Connecticut could soon regulate ‘forever chemicals’
HARTFORD, Conn. (AP) — Connecticut state legislators could soon move to regulate toxic compounds found in drinking water.
High levels of perfluoroalkyl and polyfluoroalkyl substances, collectively called PFAS, have been found in drinking water systems in Greenwich, Willimantic and Enfield, the Hartford Courant reported on Sunday. There were also multiple spills of thousands of gallons of PFAS firefighting foam that entered the Farmington River last year.
The chemicals are used to make products water and stain resistant, including carpets, clothing, furniture and cookware. They have earned the nickname “forever chemicals” because they never fully break down.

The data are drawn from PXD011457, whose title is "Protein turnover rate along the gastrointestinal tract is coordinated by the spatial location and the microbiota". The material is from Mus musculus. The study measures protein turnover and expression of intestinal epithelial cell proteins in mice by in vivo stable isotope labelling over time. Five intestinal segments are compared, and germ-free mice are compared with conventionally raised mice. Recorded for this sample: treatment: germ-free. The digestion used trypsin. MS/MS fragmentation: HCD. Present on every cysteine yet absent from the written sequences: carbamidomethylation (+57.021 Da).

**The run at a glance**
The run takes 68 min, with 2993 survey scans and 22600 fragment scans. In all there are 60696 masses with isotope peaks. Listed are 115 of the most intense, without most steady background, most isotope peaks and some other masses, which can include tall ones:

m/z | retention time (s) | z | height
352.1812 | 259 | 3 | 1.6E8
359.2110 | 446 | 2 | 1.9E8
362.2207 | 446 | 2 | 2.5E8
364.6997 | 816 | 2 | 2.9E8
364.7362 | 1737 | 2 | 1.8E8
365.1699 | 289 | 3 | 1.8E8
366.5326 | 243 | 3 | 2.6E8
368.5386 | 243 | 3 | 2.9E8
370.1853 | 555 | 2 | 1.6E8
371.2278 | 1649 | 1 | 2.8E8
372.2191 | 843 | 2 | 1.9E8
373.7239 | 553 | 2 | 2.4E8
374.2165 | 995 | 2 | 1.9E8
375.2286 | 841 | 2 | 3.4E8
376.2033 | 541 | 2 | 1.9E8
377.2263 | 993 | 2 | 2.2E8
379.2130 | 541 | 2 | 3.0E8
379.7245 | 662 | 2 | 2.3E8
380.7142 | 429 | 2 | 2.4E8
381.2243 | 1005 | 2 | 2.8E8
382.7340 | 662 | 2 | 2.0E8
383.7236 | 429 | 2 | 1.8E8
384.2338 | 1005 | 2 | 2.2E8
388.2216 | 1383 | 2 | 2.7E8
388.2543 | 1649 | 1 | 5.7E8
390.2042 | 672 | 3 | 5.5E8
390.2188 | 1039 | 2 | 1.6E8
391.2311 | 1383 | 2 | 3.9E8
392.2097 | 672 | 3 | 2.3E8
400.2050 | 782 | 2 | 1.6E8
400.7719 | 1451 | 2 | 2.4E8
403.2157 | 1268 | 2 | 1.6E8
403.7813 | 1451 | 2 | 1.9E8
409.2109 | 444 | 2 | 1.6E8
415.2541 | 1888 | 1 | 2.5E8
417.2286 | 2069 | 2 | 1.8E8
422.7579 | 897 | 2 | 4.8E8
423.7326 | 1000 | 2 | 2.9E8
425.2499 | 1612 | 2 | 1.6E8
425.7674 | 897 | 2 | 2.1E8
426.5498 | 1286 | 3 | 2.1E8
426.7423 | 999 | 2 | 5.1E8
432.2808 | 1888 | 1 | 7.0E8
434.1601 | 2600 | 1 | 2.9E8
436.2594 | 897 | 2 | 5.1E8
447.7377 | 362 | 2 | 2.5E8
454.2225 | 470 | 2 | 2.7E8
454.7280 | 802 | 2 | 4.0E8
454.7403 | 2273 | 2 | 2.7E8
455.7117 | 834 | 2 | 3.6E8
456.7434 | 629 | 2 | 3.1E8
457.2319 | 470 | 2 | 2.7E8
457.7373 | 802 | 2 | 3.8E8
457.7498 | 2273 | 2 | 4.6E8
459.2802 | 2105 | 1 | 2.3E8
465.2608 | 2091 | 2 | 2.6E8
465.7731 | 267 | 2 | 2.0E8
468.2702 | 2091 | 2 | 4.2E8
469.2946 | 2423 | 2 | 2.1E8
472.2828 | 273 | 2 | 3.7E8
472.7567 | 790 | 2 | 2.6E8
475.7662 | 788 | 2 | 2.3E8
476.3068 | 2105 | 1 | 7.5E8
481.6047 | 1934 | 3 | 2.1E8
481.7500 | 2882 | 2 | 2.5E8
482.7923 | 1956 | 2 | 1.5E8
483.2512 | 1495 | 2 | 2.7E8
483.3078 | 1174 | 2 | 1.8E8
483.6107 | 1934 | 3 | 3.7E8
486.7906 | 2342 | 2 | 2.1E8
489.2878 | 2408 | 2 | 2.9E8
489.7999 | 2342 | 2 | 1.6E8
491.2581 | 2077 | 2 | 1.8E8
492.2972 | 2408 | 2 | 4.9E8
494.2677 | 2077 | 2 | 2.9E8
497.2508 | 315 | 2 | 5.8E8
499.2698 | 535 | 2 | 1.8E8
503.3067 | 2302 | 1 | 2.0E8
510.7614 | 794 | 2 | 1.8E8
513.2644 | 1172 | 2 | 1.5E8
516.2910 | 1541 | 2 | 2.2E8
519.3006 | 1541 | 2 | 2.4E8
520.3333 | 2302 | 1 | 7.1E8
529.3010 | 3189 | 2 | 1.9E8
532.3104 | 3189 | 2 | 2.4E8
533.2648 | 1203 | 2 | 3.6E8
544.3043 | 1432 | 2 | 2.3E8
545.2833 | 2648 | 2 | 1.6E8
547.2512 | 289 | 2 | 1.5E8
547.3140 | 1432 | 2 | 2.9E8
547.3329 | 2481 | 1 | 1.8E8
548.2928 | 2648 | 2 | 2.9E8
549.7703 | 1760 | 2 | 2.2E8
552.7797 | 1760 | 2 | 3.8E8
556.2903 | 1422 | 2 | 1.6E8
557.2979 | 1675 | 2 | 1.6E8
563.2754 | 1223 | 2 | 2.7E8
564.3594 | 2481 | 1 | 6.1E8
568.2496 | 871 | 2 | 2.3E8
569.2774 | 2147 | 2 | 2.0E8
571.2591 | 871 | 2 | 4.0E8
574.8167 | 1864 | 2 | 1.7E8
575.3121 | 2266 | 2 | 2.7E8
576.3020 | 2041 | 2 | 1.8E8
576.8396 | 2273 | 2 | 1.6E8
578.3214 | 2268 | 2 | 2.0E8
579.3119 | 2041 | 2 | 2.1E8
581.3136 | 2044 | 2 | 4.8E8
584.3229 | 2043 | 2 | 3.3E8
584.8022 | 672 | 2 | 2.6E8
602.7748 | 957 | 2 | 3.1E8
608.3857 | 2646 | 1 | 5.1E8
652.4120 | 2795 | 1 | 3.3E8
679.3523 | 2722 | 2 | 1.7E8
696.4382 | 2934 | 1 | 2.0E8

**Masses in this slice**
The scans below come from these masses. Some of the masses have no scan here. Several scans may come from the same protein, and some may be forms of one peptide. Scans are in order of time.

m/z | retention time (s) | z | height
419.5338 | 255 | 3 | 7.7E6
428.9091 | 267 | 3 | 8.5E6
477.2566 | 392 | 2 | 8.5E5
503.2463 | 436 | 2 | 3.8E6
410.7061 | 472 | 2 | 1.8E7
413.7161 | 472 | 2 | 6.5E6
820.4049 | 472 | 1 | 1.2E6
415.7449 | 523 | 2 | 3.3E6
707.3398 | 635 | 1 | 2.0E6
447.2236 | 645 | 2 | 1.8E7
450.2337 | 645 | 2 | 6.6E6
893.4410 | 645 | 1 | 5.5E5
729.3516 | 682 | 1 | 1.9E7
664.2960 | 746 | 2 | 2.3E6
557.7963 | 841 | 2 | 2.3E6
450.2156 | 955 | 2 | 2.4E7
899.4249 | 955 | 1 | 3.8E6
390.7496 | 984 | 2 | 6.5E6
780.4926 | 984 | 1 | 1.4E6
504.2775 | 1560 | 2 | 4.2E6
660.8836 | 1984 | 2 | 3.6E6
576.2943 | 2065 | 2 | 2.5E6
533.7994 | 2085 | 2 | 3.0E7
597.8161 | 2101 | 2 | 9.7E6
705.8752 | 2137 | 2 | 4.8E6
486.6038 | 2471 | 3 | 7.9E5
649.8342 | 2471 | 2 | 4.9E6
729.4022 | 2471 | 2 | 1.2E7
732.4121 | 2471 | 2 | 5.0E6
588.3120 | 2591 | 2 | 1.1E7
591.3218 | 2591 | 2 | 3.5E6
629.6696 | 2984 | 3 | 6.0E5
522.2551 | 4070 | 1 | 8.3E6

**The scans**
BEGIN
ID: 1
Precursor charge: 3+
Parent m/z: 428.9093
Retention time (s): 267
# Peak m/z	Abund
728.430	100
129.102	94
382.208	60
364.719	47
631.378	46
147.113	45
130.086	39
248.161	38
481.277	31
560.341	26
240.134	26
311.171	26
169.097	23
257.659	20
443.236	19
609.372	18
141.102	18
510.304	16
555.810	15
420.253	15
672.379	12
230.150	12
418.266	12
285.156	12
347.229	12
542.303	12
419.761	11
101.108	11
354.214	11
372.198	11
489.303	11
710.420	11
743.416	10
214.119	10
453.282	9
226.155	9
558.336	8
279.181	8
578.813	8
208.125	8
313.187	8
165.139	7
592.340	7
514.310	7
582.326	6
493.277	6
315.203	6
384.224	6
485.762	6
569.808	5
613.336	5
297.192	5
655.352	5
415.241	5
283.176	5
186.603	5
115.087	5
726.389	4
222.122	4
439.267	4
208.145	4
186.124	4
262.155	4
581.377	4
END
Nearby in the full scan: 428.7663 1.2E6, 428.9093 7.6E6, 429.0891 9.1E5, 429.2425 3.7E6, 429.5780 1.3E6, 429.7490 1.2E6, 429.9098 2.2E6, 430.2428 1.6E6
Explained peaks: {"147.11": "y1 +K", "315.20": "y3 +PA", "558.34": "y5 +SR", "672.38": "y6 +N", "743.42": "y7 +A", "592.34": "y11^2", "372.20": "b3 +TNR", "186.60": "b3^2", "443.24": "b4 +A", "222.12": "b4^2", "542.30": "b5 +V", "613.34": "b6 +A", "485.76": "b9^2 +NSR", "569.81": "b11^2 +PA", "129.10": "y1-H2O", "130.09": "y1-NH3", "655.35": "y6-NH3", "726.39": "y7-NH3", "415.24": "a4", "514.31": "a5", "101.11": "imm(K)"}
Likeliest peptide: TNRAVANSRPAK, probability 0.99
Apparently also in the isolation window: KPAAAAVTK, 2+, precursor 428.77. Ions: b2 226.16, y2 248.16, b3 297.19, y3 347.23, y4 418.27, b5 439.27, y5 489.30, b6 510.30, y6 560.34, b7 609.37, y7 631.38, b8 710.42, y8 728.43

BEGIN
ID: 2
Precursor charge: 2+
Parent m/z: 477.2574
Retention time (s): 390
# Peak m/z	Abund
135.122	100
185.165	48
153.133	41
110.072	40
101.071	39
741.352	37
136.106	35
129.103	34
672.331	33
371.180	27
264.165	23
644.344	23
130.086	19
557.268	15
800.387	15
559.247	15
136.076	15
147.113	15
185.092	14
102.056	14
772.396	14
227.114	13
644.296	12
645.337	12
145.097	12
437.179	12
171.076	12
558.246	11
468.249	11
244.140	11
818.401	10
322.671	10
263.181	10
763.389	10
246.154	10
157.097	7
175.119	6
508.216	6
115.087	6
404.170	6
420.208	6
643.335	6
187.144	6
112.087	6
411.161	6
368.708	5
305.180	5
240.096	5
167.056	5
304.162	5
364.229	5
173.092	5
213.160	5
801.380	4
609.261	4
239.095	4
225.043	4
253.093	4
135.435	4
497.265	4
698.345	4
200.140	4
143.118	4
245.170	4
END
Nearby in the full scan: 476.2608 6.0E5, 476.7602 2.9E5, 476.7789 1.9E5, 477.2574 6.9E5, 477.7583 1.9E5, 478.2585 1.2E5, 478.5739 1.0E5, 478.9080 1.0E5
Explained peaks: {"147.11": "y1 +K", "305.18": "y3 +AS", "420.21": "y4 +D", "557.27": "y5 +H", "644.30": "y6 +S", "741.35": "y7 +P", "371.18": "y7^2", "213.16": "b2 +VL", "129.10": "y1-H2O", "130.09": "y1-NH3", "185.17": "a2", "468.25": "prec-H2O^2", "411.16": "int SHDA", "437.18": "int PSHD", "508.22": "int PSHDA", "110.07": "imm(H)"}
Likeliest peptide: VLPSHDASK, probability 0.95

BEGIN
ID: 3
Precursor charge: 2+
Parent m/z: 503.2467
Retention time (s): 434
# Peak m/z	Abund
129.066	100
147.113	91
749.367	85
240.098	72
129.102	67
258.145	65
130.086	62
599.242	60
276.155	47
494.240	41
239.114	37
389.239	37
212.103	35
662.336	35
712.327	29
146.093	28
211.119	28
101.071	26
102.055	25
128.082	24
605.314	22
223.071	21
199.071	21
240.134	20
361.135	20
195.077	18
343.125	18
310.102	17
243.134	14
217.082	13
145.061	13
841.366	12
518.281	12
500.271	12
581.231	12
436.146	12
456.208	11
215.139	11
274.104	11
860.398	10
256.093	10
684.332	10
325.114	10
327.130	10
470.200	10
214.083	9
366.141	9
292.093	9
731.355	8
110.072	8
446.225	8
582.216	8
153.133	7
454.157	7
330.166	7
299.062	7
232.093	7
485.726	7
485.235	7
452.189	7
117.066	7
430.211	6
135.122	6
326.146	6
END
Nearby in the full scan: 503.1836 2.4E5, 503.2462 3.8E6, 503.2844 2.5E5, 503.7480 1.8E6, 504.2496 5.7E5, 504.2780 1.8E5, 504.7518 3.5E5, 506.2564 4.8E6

A state task force created by Gov. Ned Lamont has issued a series of recommendations including statewide PFAS testing and pollution cleanup. A Lamont spokesman said he is also considering a series of executive orders to combat contamination.
The General Assembly is expected to discuss the issue when it convenes Wednesday.